I’m happy to announce that my book is finally available. I’m publishing it through LeanPub and the version that is released is a beta. This means that I will be publishing updates every few weeks until a the final book is complete.
You can get your copy on the LeanPub site. I hope you enjoy the book.
It has been a few months since I have posted anything on my blog and a lot of good things have happened. First of all, I have had 5 releases of the page-object gem since my last post. This post will explain one of the many new features added to page-object.
On February 12th I released a new version of my page-object gem. There are some very exciting features that have made it into page-object over the past few releases. I have been totally focused on finishing up my book and haven’t blogged for some time. This post is my attempt to showcase some of these new features.
*** DEPRECATION WARNING
*** You are calling a method named table.
*** This method does not exist in page-object so it is being passed to the driver.
*** This feature will be removed in the near future.
*** Please change your code to call the correct page-object method.
*** If you are using functionality that does not exist in page-object please request it be added.
You might see a warning similar to this one when you use the new page-object release. I am planning on removing something that current exists in the gem. This post will explain what and why.
I just released a new version of the page-object gem today and it contains a nice new feature. This new feature will make it very easy to apply a set of data to a screen and have it populate all of the fields. This feature, when combined with a new gem I plan to announce soon, will allow for dynamic default data that can be used to drive a web application. This data can be managed within the pages or externally.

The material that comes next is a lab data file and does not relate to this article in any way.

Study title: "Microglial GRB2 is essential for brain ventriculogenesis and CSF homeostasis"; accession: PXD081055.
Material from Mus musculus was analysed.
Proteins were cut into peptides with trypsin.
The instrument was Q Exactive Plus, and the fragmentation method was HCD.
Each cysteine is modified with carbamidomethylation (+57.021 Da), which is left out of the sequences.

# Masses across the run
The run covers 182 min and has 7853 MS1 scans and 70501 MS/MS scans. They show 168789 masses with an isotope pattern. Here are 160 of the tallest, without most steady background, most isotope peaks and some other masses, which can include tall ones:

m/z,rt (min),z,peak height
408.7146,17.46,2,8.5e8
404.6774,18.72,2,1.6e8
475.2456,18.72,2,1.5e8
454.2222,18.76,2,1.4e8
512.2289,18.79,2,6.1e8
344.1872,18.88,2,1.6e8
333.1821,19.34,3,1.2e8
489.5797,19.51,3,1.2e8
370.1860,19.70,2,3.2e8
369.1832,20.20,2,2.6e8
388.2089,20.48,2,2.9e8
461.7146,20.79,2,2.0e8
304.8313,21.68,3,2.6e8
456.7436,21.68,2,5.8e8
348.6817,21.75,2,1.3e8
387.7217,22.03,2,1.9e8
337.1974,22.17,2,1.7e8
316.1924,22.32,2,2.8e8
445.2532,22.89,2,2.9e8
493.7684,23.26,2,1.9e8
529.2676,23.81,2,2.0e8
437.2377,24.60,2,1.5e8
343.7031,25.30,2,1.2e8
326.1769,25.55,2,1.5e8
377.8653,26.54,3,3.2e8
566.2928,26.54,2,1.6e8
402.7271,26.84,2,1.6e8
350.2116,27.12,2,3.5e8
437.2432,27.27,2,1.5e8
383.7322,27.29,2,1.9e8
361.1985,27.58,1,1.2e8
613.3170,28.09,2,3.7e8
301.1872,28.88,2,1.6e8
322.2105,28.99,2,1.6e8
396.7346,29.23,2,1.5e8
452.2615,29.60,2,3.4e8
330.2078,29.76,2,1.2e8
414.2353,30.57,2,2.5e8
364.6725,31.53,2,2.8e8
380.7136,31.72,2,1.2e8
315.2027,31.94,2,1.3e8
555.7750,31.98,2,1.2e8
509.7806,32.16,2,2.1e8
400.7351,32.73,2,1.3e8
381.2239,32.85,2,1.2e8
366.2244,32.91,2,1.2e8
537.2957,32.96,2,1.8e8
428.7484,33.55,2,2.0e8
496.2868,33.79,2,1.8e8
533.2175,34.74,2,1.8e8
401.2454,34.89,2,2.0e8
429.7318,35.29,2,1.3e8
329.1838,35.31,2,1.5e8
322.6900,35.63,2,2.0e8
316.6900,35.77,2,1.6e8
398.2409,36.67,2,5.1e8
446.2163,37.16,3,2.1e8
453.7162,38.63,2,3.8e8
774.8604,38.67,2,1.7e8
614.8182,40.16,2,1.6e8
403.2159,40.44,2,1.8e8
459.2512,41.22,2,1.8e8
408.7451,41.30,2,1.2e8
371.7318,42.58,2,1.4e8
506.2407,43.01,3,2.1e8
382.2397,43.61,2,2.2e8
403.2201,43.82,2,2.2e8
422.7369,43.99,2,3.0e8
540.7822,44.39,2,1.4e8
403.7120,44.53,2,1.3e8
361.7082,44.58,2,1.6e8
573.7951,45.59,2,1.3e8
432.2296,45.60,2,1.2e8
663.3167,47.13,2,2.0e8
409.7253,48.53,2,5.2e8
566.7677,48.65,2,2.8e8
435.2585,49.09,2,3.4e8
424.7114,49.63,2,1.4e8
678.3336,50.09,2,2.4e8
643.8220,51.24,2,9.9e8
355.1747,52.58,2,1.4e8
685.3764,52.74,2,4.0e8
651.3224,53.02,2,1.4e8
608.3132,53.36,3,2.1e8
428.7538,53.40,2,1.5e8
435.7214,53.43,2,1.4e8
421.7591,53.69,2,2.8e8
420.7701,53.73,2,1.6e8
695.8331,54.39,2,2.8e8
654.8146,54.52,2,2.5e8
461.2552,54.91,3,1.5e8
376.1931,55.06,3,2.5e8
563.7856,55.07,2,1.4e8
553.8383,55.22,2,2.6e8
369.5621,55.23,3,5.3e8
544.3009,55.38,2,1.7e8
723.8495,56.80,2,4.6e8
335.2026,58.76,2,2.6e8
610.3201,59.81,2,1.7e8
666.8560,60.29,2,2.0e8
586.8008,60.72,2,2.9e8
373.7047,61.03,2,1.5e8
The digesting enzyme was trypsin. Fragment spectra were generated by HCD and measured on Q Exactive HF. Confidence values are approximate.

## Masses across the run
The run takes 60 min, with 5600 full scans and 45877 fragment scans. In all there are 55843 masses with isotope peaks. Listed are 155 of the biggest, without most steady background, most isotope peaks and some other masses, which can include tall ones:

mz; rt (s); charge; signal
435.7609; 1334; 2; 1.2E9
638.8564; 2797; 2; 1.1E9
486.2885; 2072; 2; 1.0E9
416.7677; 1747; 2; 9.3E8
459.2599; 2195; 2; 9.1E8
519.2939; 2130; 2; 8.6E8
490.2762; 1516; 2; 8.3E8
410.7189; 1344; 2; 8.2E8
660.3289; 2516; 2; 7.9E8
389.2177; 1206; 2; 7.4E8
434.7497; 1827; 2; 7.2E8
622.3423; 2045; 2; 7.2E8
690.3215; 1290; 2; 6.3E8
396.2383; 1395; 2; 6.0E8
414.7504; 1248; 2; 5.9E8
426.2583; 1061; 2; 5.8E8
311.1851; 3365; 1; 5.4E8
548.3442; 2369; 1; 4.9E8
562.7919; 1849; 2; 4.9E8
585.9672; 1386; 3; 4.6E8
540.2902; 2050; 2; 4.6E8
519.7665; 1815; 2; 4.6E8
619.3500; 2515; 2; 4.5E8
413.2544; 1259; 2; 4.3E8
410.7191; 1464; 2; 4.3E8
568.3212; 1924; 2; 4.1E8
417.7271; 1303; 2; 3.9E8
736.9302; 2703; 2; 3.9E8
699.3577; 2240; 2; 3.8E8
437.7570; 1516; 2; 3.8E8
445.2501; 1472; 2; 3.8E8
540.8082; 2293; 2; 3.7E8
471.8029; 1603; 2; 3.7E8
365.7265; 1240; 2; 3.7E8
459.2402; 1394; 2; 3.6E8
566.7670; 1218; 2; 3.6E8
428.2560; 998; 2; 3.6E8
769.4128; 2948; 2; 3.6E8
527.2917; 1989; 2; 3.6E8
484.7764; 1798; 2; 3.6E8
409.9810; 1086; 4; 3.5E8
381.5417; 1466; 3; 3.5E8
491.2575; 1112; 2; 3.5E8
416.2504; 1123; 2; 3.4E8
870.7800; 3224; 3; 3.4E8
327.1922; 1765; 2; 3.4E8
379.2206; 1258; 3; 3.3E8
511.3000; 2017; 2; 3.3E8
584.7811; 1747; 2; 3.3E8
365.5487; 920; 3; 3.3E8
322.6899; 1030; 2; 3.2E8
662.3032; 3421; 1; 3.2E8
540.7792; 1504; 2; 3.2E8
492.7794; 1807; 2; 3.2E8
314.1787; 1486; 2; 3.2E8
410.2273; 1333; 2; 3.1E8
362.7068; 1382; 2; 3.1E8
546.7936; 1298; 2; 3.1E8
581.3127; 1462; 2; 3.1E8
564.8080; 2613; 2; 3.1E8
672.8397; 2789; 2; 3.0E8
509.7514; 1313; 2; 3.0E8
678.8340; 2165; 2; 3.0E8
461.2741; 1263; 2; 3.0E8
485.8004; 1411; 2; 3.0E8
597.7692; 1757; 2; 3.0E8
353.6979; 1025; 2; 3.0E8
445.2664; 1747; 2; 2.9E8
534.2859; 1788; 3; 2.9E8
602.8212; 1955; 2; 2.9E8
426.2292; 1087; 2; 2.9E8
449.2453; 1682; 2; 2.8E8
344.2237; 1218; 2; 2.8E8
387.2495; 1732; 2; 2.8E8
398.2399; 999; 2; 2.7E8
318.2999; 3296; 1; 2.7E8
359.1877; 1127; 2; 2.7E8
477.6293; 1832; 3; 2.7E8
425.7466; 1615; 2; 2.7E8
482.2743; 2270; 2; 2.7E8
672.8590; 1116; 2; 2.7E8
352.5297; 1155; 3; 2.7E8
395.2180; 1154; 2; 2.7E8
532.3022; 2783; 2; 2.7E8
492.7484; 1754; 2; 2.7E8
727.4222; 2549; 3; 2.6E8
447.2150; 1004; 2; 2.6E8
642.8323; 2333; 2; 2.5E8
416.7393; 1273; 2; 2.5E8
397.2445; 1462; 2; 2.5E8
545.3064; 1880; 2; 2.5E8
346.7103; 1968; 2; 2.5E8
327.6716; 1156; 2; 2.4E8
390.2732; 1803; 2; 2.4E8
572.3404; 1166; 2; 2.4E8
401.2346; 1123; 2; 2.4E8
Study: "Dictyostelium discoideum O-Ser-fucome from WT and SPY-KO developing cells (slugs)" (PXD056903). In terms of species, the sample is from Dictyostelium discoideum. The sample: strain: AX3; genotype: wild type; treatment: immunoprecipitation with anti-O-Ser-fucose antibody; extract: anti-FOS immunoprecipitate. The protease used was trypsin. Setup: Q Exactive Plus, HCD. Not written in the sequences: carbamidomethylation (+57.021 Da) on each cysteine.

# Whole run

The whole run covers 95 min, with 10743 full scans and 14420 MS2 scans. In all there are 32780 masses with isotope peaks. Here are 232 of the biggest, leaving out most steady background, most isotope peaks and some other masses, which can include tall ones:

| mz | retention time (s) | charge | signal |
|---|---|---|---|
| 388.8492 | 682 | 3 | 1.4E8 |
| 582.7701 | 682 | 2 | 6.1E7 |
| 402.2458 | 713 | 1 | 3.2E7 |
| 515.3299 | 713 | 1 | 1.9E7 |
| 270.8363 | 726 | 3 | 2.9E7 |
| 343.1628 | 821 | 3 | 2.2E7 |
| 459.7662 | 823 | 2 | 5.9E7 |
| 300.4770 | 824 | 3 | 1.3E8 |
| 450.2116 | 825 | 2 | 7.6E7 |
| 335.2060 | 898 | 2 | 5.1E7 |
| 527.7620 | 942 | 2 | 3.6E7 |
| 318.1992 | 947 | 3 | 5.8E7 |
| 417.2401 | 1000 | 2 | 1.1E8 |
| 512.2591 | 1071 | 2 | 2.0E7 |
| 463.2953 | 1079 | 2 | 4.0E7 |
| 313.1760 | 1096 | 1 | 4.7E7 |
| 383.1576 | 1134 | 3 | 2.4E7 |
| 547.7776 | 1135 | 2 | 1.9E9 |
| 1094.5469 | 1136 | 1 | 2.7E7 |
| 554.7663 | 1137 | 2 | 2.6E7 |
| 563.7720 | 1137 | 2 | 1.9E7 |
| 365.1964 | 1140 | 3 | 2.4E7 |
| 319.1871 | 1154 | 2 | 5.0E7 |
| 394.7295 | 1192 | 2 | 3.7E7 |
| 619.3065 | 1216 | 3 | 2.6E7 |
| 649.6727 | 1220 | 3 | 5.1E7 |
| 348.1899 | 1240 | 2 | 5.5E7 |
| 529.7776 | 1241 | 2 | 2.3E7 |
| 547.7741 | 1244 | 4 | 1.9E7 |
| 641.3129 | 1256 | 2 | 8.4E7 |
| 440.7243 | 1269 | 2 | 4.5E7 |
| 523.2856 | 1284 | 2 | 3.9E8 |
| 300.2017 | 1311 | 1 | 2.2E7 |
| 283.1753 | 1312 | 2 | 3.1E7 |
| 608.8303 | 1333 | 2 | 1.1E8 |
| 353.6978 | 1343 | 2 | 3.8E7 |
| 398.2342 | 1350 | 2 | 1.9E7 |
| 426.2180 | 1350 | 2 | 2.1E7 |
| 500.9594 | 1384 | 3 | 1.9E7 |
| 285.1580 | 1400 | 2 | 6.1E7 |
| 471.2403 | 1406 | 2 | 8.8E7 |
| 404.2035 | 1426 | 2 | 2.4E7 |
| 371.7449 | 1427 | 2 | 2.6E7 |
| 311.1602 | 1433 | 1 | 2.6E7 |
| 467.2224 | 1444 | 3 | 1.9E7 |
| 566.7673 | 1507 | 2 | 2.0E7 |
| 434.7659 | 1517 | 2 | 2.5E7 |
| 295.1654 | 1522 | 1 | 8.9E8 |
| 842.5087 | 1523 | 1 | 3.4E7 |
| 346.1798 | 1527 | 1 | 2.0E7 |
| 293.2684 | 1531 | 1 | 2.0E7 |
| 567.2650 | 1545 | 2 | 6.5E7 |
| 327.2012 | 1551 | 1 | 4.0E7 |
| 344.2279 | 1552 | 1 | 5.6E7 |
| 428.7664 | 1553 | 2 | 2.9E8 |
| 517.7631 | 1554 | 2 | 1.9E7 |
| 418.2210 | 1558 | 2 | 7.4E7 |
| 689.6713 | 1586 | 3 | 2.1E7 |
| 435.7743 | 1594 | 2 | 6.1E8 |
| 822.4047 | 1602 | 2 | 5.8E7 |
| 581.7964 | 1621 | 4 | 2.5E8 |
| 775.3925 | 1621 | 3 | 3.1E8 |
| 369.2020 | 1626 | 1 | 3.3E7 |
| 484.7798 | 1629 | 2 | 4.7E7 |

This post is an actual section from chapter 5 of my book. It introduces the concept of Default Data and also shows how to use this new feature.
One difficulty testers run into when they are new to driving browsers with cucumber is knowing how to handle sites that contain a lot of ajax calls. They write scripts that assume the elements on the page exist and are shocked when the tests fails because it was trying to access something that wasn’t on the page yet.
In this post I’ll write a simple scenario that demos the async handling capabilities in the page-object gem. I’ll also briefly introduce you to a new gem that I use to generate my new projects. I’ll do all of this by writing a scenario that uses one of the examples google has provided to demo the GWT libraries. For those of you who have taken one of my classes you will already be familiar with this example but perhaps there are still a few things here for you to learn. Let’s get started writing the code!